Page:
There's the rub. Even if everything was handled well and no innocent person's privacy was violated without good cause, the lack of oversight makes it wrong. I don't care if they were being nefarious or not, I want the spying investigated and overseen by the judiciary then, now, and forever always. Any organization that says "Trust us, we're w

        • by ArcherB (796902) *
          There's the rub. Even if everything was handled well and no innocent person's privacy was violated without good cause, the lack of oversight makes it wrong. I don't care if they were being nefarious or not, I want the spying investigated and overseen by the judiciary then, now, and forever always. Any organization that says "Trust us, we're working in your best interests!" without accountability is almost certainly not.

          I think you have right/wrong and illegal/legal confused. While stealing a loaf of bread
          • "National Security" is no excuse for violating due process. They don't need to publish the warrants on the front page of the NY times, the warrants can be kept classified until trial, but they still *must* go to a judge and obtain the warrant on suitable grounds. Spying on someone because they *might* be a terrorist or talking to a terrorist isn't going to protect anyone.

            It's the slippery slope that leads to secret police and being branded a terrorist for speaking out against your government. It's dang

    • by iminplaya (723125)
      ... suddenly it's going back to the court with warrants and everything?

      But not just any court. This is a super duper double top-secret court. That nobody can see. Or touch. It's so secret, I bet it doesn't really even exist. We're just supposed to think it does.
    • Check out this link:

      http://strata-sphere.com/blog/index.php/archives/3 250 [strata-sphere.com]

      AJStrata's point is that now the FISA will grant a warrant purely based on a NSA wiretap intel and nothing else. Under the TSP the FBI would need to do a follow up based on a lead from the NSA and provide additional reason/information to the FISA judge (see .http://www.washingtonpost.com/wp-dyn/content/arti cle/2006/02/08/AR2006020802511.html [washingtonpost.com]).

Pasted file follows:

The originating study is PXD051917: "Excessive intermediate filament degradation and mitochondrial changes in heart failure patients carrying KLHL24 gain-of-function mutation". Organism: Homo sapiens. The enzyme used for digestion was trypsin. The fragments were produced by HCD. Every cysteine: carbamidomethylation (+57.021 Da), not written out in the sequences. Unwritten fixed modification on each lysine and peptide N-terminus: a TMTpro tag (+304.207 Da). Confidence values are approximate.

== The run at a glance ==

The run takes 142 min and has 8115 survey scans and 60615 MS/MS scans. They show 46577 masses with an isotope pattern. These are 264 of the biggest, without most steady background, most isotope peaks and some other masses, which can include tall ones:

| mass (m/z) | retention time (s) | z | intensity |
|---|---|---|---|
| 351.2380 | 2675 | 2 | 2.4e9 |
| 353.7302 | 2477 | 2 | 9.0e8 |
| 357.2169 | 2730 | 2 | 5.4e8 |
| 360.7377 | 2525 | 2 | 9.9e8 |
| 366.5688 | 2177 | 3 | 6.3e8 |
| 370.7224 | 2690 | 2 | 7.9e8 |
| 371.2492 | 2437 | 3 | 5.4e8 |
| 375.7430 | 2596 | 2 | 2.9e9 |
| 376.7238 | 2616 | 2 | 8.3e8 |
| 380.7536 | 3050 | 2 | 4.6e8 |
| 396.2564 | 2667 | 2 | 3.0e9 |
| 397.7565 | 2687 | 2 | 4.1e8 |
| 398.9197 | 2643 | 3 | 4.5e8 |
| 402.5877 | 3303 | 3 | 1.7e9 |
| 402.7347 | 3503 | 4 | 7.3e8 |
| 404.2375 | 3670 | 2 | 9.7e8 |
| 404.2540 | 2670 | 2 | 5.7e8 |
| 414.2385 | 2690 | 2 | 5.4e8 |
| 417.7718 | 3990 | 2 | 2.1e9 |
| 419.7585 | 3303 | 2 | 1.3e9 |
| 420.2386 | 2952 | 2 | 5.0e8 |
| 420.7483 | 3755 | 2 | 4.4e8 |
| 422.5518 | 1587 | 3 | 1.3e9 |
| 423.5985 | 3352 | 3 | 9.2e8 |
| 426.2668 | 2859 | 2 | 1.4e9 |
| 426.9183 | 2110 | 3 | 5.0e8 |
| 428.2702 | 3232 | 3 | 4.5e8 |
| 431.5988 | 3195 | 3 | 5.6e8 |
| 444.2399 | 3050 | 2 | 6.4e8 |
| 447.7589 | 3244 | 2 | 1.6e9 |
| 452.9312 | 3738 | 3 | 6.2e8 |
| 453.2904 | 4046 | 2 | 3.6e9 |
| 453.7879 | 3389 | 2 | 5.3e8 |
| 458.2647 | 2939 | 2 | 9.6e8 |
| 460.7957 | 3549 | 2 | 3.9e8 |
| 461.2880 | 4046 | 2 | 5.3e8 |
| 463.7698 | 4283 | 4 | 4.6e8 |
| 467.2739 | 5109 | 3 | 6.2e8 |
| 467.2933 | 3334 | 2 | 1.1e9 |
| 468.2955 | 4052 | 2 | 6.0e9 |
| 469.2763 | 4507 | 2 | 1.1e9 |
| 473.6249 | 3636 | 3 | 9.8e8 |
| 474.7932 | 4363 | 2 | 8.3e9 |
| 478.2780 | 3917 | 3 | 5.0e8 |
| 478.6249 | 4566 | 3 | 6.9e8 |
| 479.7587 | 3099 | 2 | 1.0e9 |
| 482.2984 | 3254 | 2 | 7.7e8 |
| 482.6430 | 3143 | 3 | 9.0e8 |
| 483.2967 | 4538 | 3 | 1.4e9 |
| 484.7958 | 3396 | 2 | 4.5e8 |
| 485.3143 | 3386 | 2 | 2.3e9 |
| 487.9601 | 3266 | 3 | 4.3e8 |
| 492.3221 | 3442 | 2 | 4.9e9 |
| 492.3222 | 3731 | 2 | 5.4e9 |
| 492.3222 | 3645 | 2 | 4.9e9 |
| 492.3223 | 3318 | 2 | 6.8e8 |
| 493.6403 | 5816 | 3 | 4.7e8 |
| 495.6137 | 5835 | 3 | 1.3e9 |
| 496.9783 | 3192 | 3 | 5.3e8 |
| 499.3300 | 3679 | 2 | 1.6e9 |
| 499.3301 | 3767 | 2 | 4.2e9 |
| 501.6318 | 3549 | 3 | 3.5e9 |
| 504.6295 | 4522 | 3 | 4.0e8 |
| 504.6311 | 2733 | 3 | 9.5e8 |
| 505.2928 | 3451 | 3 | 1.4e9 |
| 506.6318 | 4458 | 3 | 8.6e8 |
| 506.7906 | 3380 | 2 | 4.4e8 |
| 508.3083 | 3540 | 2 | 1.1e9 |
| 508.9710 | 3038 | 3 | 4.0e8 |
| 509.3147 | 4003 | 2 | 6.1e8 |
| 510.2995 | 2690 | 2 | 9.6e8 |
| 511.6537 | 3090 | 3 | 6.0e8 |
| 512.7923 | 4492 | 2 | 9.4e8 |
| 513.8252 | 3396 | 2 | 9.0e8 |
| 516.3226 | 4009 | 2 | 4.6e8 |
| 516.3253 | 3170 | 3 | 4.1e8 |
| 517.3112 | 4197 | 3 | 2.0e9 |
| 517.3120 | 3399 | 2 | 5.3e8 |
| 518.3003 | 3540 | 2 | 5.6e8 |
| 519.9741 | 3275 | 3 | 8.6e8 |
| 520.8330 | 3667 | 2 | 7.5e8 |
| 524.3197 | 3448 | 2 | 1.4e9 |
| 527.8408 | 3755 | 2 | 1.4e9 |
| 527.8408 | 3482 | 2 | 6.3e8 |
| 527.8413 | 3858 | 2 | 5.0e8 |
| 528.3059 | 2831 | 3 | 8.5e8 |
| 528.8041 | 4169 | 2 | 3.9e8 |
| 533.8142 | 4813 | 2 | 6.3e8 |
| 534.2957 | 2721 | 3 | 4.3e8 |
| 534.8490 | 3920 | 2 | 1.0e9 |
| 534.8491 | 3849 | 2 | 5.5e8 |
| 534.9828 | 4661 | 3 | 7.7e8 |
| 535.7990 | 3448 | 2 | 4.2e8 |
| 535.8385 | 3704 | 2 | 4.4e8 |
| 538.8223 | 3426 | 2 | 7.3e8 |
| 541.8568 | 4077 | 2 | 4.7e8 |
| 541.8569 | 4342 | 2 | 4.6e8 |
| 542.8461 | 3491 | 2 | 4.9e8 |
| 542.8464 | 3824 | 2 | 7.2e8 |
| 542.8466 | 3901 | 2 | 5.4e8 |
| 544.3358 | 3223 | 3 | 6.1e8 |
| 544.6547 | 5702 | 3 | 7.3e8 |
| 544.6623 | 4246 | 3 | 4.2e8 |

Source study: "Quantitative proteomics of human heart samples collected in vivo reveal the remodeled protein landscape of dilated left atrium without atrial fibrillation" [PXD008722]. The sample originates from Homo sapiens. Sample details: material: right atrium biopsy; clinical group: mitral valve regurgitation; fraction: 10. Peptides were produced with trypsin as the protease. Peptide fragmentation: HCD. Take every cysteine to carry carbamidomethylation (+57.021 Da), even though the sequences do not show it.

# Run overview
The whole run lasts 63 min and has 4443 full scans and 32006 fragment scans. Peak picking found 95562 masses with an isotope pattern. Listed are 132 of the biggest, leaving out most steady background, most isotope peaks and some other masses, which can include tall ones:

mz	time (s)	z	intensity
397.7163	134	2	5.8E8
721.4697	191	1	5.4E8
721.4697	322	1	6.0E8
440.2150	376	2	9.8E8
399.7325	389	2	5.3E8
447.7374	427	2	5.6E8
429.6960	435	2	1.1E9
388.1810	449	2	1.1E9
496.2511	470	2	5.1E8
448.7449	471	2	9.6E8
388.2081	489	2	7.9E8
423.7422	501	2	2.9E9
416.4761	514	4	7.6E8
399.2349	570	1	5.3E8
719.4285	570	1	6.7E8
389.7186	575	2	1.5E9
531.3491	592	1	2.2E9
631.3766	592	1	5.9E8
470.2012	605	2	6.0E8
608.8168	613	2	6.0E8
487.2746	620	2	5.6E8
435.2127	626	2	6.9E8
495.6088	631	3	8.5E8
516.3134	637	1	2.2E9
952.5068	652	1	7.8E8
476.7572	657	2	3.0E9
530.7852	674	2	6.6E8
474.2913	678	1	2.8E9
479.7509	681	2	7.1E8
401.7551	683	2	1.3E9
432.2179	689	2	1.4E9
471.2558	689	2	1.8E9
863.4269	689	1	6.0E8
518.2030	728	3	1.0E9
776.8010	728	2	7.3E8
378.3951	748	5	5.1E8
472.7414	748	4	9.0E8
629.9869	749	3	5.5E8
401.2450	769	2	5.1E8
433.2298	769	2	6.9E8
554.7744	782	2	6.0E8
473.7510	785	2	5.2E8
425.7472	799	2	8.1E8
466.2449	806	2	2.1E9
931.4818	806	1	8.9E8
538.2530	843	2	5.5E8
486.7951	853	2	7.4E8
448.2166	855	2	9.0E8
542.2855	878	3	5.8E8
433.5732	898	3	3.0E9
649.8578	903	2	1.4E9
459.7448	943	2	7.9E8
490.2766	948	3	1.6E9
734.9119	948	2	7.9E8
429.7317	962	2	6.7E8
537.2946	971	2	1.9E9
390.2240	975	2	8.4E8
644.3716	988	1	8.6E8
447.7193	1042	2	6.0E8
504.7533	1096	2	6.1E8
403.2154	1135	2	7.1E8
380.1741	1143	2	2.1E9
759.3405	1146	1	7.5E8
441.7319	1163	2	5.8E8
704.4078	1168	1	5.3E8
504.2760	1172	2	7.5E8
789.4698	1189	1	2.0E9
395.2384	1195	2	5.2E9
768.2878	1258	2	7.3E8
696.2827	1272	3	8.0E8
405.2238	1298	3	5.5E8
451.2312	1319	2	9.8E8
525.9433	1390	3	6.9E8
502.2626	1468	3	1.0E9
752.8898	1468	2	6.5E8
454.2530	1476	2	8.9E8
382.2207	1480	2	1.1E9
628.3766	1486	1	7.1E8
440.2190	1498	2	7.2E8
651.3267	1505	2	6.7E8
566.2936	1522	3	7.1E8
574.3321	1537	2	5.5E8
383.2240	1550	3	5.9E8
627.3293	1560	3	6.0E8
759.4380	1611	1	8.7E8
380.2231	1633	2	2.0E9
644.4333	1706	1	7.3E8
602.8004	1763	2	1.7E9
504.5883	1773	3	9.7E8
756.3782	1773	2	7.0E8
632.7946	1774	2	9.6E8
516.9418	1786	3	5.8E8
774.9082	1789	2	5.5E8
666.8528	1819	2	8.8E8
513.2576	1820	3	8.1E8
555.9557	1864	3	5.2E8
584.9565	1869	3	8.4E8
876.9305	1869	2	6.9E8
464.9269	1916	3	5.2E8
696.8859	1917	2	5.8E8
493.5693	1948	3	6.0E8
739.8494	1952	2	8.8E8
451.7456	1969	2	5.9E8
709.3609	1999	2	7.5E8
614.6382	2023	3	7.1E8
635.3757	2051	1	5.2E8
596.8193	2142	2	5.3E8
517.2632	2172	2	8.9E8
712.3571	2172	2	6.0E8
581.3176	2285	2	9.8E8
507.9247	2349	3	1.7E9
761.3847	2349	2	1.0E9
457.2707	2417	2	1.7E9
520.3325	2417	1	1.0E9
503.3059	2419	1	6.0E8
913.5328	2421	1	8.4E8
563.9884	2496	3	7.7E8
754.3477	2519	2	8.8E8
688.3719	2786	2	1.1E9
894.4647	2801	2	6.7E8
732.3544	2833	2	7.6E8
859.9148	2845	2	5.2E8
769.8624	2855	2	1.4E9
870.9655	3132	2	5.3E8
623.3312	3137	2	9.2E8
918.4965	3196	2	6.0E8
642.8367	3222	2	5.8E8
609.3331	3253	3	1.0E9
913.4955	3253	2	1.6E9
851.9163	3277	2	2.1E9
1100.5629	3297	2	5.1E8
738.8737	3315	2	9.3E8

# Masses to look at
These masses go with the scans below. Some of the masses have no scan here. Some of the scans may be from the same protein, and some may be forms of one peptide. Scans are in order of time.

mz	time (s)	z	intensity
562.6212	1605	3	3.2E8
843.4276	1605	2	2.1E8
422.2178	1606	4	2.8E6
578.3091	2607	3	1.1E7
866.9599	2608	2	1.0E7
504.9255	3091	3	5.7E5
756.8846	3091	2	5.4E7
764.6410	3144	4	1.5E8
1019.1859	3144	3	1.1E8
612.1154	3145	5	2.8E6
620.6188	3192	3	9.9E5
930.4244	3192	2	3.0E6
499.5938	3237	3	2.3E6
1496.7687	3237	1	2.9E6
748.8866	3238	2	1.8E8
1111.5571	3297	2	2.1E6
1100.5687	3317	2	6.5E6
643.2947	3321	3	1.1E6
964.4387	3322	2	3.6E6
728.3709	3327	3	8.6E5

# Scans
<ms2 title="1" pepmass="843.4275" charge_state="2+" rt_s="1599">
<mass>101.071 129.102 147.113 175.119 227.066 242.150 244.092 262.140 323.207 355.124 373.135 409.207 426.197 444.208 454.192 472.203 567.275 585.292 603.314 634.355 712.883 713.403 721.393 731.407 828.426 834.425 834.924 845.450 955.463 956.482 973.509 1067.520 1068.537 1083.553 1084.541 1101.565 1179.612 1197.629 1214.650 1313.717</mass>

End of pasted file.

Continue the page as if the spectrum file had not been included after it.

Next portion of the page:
Remember the NSA has no standing in civilian courts and does not need a warrant to do what
    • Well, there are different meanings of the word "legal." These programs are legal in the sense that no government officials will ever be charged, not legal in the sense of being compliant with written law.
    • Purely illegal from the start, which is why Reagan's deputy attorney general Bruce Fein said that Congress should either change the law or impeach.

      The administration's argument was that Congress couldn't interfere with the powers of the Commander in Chief, that the President could issue any orders to the military without any restraint. The Constitution says otherwise in Article I, Section 8, clause 14.
  • like the?? (Score:4, Interesting)

    by Amouth (879122) on Wednesday January 17, 2007 @06:36PM (#17655600)
    "or an associated terror group" so someone like anyone that doesn't like them.. i see
  • by guspasho (941623) on Wednesday January 17, 2007 @06:37PM (#17655638)
    Who's to say that the administration that has been openly breaking the law for years hasn't just created another hidden illegal program and shifted their illegal activity to that?
    • Re: (Score:3, Interesting)

      by megaditto (982598)
      The President has clearly said he is not breaking the law, and despite what the liberal media is telling you, each and every wiretap still requires an warrant

      Here you go, about half-way down at www.whitehouse.gov/news/releases/2004/04/20040420- 2.html

      Now, by the way, any time you hear the United States government talking about wiretap, it requires -- a wiretap requires a court order. Nothing has changed, by the way. When we're talking about chasing down terrorists, we're talking about getting a court order

      • by ArcherB (796902) *
        But... But... 10000 slashdotters can't be wrong!
      • Re: (Score:2, Informative)

        Yes, wiretaps require court orders. Yes, it's good that the gov. is asking for warrants. But it wasn't that long ago when the executive branch claimed it didn't need warrants--check the /. link in the summary.
        • by thule (9041)